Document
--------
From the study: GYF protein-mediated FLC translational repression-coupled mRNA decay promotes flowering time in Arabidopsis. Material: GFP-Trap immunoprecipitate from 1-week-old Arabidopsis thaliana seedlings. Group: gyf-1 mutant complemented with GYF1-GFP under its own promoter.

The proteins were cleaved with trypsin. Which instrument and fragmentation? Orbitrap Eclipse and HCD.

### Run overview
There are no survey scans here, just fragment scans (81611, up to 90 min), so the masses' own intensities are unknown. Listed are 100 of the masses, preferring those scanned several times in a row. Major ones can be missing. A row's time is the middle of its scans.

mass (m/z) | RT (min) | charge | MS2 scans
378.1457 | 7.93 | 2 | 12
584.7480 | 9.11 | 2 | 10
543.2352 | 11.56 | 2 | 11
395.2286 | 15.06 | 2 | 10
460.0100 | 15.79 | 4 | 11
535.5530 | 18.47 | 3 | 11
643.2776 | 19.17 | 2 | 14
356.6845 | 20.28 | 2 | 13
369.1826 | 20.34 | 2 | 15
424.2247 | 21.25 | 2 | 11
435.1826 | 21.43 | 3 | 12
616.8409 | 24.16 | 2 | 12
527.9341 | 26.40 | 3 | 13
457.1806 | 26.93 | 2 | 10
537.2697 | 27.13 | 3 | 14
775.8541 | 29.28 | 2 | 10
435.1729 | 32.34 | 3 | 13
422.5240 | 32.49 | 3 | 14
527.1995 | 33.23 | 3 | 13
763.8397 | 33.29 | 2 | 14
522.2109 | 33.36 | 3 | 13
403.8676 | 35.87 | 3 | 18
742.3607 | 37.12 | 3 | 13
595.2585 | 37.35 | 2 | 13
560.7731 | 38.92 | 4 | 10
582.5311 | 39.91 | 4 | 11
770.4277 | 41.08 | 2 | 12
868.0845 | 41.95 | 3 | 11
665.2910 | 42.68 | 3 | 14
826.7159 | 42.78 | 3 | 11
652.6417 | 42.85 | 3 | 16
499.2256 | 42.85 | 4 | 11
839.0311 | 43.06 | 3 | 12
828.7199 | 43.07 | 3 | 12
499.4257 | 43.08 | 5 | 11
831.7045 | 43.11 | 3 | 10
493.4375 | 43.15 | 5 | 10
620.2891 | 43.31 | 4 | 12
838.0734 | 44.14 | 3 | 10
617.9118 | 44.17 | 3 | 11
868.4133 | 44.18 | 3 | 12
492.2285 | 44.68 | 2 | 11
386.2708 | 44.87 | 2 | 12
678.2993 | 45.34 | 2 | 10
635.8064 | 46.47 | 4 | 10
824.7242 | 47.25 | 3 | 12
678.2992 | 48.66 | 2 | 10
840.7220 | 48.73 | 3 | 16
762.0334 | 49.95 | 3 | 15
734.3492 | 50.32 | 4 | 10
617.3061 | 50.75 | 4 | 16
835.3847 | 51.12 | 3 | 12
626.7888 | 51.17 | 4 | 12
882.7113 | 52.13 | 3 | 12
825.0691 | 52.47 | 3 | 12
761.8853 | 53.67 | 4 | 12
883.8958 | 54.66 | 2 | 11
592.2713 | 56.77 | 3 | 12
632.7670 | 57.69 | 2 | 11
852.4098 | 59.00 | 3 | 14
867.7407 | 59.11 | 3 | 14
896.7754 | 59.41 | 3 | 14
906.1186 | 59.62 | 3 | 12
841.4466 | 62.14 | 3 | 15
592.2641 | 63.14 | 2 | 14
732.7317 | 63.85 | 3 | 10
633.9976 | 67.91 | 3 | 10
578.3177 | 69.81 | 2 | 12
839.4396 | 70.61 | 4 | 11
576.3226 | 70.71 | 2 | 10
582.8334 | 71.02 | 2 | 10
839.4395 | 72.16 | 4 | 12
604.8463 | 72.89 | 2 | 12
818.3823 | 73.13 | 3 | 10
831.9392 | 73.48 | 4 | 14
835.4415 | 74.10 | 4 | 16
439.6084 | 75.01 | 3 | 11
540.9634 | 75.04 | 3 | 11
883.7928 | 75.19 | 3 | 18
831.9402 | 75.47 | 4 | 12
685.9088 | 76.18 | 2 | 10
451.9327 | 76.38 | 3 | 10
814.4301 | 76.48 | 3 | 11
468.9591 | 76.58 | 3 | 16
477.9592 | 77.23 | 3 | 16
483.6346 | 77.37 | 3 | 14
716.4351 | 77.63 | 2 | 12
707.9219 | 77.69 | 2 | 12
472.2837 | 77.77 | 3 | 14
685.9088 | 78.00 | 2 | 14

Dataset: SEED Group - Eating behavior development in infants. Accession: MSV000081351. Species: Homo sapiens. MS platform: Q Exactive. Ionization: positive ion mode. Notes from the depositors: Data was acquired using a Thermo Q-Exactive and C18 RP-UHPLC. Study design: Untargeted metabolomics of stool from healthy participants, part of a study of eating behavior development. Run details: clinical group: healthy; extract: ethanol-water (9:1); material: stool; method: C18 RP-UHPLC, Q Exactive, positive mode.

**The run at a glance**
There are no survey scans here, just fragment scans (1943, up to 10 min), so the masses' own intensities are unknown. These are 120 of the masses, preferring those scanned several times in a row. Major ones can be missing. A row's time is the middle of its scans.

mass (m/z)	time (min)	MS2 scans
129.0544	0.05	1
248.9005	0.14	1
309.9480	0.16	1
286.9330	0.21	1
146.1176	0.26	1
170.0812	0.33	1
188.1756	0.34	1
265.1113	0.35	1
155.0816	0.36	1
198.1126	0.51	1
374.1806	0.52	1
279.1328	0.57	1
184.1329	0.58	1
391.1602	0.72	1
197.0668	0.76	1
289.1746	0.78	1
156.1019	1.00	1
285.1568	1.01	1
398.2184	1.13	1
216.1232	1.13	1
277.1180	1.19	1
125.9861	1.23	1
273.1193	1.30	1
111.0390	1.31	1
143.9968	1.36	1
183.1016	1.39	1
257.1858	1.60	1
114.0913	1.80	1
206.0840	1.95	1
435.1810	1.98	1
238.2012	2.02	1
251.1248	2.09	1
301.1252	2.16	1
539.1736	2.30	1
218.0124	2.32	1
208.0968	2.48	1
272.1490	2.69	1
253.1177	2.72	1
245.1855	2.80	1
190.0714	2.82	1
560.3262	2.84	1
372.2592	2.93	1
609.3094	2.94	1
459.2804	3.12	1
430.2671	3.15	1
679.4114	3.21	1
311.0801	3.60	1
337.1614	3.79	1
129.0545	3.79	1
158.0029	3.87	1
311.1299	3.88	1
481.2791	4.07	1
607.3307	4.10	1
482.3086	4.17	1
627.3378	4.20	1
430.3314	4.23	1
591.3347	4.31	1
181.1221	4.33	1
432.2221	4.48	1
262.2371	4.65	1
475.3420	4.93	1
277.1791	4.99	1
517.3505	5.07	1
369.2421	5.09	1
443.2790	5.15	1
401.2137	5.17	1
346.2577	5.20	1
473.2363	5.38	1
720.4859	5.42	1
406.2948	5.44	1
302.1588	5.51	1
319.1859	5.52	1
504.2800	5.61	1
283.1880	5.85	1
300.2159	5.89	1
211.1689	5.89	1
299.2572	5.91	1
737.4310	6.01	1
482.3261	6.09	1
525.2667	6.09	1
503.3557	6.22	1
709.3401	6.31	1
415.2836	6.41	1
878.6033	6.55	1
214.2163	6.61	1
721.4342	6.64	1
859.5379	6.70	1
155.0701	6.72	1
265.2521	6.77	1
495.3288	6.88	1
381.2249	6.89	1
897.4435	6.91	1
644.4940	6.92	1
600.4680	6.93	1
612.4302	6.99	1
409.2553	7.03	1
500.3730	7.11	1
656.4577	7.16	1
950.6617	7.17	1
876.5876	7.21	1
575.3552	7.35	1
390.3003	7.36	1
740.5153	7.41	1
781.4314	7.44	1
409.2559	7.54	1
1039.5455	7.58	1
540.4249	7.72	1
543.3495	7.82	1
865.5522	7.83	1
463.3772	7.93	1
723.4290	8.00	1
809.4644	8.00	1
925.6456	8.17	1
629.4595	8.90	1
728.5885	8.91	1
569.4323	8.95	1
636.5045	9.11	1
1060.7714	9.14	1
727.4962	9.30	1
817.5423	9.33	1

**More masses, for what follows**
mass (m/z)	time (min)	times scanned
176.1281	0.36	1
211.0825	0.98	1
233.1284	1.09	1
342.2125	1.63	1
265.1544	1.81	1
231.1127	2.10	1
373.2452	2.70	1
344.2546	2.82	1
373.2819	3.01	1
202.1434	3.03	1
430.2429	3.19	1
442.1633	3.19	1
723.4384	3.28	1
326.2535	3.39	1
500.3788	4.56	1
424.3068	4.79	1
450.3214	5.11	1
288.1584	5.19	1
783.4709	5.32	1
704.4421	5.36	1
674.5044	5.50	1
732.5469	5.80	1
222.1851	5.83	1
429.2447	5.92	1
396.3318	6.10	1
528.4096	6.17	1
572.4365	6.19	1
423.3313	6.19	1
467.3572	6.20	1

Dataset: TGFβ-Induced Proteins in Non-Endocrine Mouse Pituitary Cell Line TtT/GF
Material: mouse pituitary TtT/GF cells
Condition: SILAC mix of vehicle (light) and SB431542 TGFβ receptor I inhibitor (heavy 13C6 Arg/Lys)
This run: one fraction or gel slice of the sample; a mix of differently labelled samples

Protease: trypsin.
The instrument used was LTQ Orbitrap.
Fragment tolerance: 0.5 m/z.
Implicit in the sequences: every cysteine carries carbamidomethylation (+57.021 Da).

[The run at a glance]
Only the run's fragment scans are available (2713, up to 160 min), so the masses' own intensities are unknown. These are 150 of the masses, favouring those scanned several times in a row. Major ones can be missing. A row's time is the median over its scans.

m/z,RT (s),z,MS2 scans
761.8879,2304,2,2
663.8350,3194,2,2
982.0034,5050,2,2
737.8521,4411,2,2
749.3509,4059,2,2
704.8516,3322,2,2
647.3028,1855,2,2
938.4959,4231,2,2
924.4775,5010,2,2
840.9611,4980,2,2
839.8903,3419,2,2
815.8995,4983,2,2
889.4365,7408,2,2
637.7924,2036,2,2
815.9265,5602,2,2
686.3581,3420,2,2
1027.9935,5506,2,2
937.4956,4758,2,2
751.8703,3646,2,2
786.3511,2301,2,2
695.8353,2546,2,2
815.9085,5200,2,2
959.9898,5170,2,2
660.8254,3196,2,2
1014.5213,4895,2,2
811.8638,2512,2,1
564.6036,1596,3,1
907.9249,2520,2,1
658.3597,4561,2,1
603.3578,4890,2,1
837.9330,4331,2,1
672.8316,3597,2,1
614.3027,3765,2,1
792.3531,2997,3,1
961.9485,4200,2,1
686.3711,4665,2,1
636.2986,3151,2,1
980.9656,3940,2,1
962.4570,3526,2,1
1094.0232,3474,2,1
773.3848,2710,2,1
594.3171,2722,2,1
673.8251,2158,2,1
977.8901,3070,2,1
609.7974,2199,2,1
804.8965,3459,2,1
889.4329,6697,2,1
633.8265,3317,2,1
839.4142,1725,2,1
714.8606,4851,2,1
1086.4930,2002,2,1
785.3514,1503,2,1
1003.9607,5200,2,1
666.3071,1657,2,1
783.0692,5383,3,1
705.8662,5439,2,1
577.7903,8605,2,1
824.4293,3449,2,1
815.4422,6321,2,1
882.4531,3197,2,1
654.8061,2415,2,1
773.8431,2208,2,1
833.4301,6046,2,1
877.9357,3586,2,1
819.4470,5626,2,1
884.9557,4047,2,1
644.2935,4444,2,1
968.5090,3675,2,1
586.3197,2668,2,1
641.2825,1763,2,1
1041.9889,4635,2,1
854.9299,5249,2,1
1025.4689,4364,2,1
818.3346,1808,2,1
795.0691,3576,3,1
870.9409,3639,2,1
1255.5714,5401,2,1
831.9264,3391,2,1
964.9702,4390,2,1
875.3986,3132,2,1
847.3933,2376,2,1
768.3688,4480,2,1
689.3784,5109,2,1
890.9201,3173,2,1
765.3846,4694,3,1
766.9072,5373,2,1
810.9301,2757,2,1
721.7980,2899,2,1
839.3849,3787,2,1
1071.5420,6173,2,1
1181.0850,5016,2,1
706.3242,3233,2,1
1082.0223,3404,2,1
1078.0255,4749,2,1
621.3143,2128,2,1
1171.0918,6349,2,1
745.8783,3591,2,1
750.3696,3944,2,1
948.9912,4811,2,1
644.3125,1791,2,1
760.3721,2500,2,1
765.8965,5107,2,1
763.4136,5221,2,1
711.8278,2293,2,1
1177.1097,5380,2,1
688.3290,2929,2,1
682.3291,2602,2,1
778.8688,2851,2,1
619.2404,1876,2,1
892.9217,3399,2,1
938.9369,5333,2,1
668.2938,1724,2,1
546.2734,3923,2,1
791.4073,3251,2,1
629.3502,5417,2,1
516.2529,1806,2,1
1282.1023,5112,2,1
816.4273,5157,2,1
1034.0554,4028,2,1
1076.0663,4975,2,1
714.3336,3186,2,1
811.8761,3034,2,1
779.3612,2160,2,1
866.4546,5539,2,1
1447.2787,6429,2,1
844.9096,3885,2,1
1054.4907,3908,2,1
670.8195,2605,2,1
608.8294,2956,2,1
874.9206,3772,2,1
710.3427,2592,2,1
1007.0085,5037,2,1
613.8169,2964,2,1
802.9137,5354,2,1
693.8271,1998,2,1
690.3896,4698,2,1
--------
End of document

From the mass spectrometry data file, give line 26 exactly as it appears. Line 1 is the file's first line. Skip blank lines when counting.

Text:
522.2109 | 33.36 | 3 | 13